means for articulating, with respect to each other, the three juxtaposed elements which form each of the four above mentioned fingers and define a phalange, a middle joint and a top joint, which articulation means comprise, for each finger: a traction cable fixed at its distal end to a hook or similar element secured to the internal (or palmar) face of the distal end of each top joint and at its proximal end to the assymmetrical arms of an assymmetrical arm force balancer situated on the dorsal face side of said dorsal portion of the prosthesis; the passage of the carries from the palmar face of each of the partial finger prostheses carried by said dorsal part to the dorsal face. This latter being provided by means of through slide supports corresponding to each cable, carried by said base plate a slide fixed to the bottom of the palmar face of each of the elements forming the phalanges, middle joints and top joints, in which is mounted a traction spring segment in which the traction cable slides, the length of each spring segment being such that the successive segments have a discontinuity on ach side of a transverse articulation pin carried by the corresponding ball joint of an element (phalange, middle joint or top joint), with respect to said ball joint, the adjacent ends of two successive traction spring segments playing the role of stop for limiting the bending angle of the interphalange articulations.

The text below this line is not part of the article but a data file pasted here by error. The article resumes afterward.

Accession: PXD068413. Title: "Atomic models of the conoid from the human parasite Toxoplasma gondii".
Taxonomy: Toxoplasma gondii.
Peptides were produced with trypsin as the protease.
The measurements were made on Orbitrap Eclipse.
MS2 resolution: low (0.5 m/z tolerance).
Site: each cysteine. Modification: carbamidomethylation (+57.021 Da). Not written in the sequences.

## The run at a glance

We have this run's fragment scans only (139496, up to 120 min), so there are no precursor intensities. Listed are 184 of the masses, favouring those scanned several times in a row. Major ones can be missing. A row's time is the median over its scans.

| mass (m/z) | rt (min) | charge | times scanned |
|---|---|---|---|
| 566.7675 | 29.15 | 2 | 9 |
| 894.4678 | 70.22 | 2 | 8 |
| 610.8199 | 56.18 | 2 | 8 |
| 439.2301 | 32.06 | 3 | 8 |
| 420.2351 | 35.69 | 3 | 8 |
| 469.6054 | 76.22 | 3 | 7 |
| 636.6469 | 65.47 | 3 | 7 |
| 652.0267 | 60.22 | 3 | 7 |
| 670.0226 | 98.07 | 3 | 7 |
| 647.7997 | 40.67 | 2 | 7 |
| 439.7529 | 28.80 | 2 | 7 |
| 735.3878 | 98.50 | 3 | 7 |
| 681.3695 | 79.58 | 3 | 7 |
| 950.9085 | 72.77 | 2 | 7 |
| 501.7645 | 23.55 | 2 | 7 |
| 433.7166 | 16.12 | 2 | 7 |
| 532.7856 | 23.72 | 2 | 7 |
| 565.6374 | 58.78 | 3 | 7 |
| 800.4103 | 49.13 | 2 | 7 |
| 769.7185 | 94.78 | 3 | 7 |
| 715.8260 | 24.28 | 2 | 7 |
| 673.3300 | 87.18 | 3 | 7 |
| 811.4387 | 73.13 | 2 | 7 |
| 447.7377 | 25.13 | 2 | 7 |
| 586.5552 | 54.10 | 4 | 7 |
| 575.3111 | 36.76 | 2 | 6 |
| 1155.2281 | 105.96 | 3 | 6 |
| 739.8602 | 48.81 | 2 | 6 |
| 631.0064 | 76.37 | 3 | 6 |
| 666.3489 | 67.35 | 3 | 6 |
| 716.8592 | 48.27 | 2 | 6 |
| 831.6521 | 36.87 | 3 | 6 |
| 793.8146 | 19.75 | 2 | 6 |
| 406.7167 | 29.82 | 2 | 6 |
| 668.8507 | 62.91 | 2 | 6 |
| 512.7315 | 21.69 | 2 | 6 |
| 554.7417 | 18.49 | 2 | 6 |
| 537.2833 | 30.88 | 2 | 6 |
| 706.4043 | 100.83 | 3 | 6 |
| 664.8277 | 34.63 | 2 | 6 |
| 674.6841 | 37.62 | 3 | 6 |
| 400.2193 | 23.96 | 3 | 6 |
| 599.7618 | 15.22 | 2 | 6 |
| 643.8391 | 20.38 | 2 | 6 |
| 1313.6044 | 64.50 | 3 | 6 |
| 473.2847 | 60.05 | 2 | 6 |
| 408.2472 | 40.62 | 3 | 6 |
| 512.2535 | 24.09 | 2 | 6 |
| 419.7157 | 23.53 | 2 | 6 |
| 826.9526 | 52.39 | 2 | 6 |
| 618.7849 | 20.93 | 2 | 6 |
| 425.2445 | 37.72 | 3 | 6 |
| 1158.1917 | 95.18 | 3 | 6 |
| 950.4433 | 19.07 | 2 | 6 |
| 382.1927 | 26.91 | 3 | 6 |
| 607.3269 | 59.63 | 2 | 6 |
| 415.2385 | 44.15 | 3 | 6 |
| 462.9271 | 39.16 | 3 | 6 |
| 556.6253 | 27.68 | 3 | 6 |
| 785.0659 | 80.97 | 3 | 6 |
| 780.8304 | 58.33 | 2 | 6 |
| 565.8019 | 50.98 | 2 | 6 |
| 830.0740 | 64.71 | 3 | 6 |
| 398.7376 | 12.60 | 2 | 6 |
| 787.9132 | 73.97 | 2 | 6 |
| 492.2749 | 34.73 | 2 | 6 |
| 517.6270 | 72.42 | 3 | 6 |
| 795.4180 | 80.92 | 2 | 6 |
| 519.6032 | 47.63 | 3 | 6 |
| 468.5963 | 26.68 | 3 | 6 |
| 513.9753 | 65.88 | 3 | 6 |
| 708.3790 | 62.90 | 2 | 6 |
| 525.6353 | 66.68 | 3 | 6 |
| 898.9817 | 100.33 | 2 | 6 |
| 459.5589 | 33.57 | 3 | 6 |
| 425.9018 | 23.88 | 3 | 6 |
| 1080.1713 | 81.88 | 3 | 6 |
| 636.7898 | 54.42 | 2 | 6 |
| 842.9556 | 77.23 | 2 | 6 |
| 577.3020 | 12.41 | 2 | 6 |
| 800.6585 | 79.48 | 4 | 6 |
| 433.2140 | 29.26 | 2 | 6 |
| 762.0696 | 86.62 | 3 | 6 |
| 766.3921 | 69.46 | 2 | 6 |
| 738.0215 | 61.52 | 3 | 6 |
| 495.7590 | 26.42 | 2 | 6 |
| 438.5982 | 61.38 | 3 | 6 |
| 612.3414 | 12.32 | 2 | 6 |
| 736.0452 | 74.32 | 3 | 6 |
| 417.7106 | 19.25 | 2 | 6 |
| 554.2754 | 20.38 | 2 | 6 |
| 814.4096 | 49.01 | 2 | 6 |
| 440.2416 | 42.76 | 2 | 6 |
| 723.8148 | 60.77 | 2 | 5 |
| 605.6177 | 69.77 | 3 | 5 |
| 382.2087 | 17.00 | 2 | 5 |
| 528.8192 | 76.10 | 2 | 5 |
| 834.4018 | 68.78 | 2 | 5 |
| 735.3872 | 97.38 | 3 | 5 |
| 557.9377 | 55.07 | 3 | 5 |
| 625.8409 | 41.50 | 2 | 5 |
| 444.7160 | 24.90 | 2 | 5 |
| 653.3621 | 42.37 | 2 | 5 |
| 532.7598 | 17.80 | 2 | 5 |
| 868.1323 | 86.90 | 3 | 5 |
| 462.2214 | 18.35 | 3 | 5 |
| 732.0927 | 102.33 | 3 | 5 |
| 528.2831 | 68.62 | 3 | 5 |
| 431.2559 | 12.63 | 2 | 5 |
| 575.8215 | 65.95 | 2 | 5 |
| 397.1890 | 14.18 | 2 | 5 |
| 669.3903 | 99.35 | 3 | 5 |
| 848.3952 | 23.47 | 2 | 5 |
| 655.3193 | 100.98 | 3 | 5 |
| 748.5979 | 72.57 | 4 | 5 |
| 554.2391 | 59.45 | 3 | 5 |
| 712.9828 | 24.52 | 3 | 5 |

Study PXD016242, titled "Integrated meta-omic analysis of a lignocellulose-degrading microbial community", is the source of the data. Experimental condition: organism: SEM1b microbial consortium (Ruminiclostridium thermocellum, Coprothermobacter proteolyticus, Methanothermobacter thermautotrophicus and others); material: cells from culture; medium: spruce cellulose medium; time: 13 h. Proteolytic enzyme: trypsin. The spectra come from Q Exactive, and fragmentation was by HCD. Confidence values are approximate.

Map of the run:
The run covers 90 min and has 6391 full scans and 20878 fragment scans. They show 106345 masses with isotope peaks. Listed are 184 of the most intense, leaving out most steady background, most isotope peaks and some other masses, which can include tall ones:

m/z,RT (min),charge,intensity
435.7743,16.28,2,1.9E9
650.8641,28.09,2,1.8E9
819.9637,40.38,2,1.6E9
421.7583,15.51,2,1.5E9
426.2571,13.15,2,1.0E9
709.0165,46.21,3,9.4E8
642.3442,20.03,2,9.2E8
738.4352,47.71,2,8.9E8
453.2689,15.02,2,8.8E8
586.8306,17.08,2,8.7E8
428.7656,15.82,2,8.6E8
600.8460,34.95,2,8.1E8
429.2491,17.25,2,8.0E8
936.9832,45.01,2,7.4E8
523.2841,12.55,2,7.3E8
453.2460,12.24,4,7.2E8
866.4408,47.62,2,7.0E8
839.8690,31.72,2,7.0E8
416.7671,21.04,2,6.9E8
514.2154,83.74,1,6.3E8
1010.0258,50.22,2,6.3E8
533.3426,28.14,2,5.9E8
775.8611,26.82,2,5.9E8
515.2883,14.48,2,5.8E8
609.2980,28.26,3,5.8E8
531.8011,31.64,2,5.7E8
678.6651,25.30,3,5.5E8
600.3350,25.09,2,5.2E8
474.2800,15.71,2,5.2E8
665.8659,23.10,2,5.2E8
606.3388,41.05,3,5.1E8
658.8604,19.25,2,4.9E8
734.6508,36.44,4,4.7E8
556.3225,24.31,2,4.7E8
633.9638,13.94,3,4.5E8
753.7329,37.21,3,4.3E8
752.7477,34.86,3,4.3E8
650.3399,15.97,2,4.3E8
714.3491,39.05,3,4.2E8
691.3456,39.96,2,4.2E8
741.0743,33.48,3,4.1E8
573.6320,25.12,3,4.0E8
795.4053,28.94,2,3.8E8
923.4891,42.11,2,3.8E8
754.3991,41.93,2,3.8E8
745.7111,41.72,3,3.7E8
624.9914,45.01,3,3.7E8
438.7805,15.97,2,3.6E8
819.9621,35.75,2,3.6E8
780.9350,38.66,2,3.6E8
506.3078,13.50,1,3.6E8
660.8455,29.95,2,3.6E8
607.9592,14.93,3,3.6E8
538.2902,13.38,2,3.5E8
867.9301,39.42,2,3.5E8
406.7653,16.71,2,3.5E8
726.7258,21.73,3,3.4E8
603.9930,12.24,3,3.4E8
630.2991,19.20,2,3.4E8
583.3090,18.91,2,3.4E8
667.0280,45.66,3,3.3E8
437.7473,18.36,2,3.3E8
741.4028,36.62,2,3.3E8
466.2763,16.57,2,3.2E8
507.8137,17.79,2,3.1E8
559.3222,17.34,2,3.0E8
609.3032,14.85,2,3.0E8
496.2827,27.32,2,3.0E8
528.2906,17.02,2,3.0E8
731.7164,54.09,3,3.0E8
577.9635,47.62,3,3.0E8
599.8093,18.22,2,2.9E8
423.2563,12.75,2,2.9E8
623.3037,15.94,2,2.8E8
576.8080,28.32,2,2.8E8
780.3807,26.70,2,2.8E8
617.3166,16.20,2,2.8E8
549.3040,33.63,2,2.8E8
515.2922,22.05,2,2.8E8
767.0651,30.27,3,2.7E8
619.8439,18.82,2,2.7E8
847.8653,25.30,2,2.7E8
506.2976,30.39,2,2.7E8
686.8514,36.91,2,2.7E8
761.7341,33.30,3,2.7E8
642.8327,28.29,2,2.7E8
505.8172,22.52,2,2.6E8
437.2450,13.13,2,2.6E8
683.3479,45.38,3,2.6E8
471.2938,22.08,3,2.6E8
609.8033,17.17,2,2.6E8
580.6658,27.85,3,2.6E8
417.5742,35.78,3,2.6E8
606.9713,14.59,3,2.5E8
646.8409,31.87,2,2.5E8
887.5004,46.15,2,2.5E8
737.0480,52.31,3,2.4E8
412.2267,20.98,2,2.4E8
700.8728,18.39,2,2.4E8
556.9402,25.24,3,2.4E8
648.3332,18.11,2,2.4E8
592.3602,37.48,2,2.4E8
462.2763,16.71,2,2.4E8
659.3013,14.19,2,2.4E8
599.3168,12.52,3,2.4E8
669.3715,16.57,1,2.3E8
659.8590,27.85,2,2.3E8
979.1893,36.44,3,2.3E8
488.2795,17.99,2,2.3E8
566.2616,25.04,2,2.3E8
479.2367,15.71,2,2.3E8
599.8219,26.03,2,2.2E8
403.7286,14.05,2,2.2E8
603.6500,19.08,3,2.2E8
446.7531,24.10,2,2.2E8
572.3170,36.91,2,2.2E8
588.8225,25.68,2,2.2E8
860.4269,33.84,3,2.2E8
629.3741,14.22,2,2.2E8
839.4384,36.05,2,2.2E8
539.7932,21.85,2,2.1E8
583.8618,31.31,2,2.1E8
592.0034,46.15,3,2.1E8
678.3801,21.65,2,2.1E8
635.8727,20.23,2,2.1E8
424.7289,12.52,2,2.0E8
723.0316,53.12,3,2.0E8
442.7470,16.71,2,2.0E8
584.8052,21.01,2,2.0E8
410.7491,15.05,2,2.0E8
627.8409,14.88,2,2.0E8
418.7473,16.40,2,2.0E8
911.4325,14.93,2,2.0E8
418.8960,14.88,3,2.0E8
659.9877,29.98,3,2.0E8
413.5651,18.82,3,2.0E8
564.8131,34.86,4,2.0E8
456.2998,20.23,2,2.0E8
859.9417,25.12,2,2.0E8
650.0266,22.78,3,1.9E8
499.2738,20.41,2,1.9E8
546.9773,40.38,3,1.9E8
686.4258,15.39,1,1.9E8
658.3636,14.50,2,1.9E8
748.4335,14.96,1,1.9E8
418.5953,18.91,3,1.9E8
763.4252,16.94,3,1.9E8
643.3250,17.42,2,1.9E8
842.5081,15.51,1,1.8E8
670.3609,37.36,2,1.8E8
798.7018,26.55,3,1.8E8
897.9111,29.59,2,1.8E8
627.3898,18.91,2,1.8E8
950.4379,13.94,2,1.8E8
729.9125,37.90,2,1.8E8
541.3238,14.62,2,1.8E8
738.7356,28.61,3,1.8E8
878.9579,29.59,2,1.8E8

In an advantageous arrangement of this embodiment, each finger prosthesis with three articulated phalanges is provided with a return spring fixed at its distal end to an internal hook provided at the distal end of each top joint and emerging at its opposite end, on the dorsal face, through an orifice formed in each piece playing the role of metacarpal ball joint, which spring is provided in the vicinity of said opposite end with an appropriate adjustment system.